Put differently, China’s energy security will remain highly vulnerable to the choke points of Malacca Strait and the Strait of Hormuz.
There is an inter alia reference in the report to China’s future role in Central Asia (which includes Afghanistan in the US strategic calculus).
It runs like this: “The desire to protect energy investments in Central Asia, along with potential security implications from cross-border support to ethnic separatists could also provide an incentive for military investment or intervention in this region if instability surfaces.” Interesting, isn’t it — China as a factor of stability in Central Asia?
Actually, what I liked best was the Pentagon report’s section titled “National-Level Priorities and Goals.” The report analyzes, let me quote:
“Rather than challenge the existing global order, China has adopted a pragmatic approach to international relations and economic development that seeks to strengthen the economy, modernize the military, and solidify the CCP’s [Chinese communist party's] hold on power. China balances the imperative to reassure countries that its rise is “peaceful” with the imperative to strengthen its control over existing sovereignty and territorial claims.
“China regards stable relations with its neighbours and the United States as essential to its stability and development. China continues to see the United States as the dominant regional and global actor with the greatest potential to both support and, potentially, disrupt China’s rise. In addition, China remains concerned that should regional states come to view China as a threat, they might balance against China through unilateral military modernization or through coalitions possibly with the Unites States.”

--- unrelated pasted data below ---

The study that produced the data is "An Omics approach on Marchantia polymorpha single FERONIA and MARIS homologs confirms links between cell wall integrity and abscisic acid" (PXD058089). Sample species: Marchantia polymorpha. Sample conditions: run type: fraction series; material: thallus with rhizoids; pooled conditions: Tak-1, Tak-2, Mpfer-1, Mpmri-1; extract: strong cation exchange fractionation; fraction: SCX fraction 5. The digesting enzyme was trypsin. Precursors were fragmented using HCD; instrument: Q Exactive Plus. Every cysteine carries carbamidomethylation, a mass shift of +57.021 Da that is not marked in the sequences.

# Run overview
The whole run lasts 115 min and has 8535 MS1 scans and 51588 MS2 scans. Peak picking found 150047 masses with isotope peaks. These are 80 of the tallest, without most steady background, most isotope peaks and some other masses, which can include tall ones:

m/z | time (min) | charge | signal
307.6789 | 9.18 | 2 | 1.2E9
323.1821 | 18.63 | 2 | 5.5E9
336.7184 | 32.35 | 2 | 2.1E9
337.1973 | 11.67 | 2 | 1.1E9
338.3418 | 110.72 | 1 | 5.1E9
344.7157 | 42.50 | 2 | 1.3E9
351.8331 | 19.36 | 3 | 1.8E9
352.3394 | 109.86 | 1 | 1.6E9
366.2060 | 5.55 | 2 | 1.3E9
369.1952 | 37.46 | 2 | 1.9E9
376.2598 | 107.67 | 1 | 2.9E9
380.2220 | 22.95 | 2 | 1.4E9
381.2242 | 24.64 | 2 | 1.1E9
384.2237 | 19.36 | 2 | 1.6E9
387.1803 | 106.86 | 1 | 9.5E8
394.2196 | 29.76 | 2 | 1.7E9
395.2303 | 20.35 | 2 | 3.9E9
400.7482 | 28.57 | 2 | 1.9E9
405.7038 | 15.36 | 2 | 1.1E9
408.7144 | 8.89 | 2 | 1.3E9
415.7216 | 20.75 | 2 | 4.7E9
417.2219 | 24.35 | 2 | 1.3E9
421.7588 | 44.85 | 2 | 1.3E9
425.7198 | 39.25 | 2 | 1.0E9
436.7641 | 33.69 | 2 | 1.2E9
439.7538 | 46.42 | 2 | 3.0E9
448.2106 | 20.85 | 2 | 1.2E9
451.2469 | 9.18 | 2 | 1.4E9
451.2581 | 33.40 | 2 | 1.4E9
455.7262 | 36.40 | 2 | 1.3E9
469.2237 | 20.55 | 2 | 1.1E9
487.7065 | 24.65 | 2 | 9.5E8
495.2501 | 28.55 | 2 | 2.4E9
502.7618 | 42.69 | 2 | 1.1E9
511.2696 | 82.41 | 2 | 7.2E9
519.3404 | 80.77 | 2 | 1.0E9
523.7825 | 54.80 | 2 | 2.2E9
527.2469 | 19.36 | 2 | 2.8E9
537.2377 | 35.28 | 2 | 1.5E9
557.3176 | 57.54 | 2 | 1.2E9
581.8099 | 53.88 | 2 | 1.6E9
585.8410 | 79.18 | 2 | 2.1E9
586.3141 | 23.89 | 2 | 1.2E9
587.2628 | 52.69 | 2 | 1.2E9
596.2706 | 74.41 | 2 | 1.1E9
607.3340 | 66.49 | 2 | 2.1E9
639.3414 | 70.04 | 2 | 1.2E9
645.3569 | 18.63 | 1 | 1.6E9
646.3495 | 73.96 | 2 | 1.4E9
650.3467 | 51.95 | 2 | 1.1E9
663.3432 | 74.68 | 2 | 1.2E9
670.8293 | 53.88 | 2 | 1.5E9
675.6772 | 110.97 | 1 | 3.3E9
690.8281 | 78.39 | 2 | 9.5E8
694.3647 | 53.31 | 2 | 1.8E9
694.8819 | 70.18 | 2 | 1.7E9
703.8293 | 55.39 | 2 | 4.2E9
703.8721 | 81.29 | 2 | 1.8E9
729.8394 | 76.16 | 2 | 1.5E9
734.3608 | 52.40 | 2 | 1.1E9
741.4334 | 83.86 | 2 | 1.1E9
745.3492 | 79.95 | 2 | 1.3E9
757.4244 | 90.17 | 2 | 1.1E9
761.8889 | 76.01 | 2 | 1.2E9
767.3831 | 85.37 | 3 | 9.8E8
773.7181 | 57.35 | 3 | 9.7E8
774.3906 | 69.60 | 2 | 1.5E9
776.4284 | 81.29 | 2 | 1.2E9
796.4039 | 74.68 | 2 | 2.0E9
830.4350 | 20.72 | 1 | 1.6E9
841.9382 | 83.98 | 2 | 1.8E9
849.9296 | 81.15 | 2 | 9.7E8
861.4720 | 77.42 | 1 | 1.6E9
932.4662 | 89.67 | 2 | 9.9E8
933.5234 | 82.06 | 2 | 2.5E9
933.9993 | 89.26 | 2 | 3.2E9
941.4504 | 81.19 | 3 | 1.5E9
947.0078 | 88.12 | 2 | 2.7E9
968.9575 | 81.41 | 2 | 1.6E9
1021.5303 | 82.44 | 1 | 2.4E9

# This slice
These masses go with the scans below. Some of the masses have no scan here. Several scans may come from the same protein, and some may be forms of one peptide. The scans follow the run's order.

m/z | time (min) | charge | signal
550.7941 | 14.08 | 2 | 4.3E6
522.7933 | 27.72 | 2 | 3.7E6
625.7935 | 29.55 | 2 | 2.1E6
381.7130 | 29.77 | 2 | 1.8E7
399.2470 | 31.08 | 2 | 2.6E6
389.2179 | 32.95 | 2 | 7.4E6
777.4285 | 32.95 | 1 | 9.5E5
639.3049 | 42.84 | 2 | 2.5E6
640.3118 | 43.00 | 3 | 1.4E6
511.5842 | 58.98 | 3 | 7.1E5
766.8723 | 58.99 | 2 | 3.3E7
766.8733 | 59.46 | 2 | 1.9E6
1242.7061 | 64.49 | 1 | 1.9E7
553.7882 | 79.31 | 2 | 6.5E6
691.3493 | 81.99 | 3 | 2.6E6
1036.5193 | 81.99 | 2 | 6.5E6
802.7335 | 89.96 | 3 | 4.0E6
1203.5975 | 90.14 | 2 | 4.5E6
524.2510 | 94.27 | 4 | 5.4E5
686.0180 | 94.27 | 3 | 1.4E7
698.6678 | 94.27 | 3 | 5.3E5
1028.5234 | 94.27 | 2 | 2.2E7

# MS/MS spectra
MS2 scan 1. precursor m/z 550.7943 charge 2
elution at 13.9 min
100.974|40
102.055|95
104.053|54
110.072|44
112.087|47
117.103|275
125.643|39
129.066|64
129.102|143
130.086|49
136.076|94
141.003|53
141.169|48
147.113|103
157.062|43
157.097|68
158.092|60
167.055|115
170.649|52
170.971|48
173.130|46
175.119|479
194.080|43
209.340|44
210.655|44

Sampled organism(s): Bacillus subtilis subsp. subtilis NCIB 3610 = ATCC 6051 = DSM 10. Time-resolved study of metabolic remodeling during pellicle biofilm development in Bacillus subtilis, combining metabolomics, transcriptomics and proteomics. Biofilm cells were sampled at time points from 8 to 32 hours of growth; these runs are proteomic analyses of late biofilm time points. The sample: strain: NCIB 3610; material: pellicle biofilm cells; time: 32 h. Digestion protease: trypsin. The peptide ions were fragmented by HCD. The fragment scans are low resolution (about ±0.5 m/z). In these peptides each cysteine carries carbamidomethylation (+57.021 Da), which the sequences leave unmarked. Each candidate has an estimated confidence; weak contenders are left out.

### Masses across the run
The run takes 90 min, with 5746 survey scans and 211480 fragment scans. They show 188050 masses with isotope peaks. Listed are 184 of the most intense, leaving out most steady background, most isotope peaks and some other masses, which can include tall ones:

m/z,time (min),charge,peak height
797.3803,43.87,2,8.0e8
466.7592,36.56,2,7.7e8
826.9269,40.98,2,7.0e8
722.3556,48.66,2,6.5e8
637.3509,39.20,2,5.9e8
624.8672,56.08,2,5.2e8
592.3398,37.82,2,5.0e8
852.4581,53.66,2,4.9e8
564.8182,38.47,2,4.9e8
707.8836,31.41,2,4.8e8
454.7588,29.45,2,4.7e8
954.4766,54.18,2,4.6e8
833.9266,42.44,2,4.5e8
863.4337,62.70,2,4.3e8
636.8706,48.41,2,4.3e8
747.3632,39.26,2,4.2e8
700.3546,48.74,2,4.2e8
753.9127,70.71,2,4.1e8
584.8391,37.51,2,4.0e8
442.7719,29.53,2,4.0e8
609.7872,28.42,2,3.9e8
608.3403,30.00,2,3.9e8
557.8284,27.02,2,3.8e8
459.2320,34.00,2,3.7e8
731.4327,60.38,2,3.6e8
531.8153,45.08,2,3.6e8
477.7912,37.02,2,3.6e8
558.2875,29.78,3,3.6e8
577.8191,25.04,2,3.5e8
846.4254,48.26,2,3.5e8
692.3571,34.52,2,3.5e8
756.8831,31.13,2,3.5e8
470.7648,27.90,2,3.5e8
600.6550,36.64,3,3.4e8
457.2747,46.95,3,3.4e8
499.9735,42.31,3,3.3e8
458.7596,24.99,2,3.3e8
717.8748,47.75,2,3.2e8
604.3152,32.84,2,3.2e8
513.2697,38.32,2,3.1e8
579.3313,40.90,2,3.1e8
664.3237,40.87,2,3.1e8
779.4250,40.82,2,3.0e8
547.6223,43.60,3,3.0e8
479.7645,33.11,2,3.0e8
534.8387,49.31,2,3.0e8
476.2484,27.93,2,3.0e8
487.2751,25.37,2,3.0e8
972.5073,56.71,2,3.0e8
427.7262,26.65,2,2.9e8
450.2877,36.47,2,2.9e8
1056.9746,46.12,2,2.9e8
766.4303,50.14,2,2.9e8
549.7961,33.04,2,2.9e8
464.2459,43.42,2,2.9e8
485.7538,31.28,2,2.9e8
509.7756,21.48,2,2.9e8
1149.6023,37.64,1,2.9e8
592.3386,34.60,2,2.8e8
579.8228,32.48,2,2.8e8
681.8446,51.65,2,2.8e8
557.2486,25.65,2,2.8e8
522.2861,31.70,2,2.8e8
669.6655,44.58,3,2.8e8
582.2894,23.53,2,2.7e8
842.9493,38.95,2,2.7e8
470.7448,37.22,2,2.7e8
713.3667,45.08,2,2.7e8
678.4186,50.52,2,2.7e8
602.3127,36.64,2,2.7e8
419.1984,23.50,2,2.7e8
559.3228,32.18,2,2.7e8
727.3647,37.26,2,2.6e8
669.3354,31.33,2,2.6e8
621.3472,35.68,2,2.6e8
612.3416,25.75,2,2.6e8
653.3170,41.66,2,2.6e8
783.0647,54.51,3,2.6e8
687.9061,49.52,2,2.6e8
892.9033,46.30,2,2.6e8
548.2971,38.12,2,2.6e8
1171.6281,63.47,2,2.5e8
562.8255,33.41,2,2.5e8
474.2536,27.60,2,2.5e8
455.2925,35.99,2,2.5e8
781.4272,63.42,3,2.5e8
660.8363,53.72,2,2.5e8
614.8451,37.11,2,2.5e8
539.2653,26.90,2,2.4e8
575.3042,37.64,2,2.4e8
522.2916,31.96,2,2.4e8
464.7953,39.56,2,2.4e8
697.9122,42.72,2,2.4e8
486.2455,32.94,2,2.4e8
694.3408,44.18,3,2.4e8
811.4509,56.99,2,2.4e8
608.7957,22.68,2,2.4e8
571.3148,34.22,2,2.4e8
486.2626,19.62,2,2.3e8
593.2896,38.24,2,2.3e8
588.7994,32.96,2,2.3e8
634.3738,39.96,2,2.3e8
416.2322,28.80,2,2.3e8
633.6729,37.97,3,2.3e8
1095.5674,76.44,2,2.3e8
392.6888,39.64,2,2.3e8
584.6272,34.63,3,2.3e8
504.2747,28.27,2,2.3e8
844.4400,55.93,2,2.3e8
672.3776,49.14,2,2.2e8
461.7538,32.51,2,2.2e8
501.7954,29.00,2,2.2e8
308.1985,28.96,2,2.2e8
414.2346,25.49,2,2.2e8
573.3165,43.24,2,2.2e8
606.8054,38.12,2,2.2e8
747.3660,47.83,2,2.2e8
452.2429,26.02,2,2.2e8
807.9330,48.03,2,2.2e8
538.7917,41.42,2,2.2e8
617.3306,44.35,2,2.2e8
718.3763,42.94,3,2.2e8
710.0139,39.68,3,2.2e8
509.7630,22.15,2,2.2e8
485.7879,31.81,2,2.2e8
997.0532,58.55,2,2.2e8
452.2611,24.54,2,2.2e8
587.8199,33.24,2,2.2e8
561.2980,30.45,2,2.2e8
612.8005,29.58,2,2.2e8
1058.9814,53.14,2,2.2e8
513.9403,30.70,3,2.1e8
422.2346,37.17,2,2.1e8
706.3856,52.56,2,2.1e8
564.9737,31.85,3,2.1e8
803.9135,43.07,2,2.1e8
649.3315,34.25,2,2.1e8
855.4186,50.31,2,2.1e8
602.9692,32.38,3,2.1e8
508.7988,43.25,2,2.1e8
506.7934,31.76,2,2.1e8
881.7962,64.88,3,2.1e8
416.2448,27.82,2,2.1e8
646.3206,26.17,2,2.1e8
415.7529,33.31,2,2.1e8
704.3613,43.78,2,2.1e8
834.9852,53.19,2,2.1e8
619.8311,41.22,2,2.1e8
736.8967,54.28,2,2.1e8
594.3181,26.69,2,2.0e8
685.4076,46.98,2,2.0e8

All in all, the Pentagon report should be an eye opener for India’s self-styled China scholars. India lives in a difficult world and is desperately holding on from ending as a failed state. This is not the time to be myopic. A country’s real strength lies in never underestimating its weaknesses.
Understanding China rightly is crucial to India’s long-term interests. China studies is not simply an area where we can afford decay to set in and it must be somehow insulated from the overall decline in intellectual standards that is apparent in the country’s strategic discourses.
The searing experience of the past 3-week period shows that the sweeping doctrines that were being expounded by the Indian pundits on resorting to “coercive diplomacy” in Leh was, plainly speaking, sheer baloney.
Arguably, the nearest point that the Pentagon comes to regarding the alchemy prevailing in the standoff in Leh is probably when the DOD Report evaluates the Chinese thinking toward the neighbouring countries. It says:
“The Chinese leadership faces a policy dilemma in seeking to maintain a stable periphery in order to assure its “window of opportunity” for development remains open. China also perceives other regional countries asserting their national interests in China’s periphery and feels compelled to respond to ensure continued stability; however, too strong of response may motivate regional actors to counterbalance China’s rise through greater cooperation with each other and the United States. Therefore, China’s leaders are trying to maintain a delicate balance between defending territorial integrity in the face of perceived provocations by its neighbors while concurrently tamping down threat perceptions across the globe.” The DOD Report for 2013 is here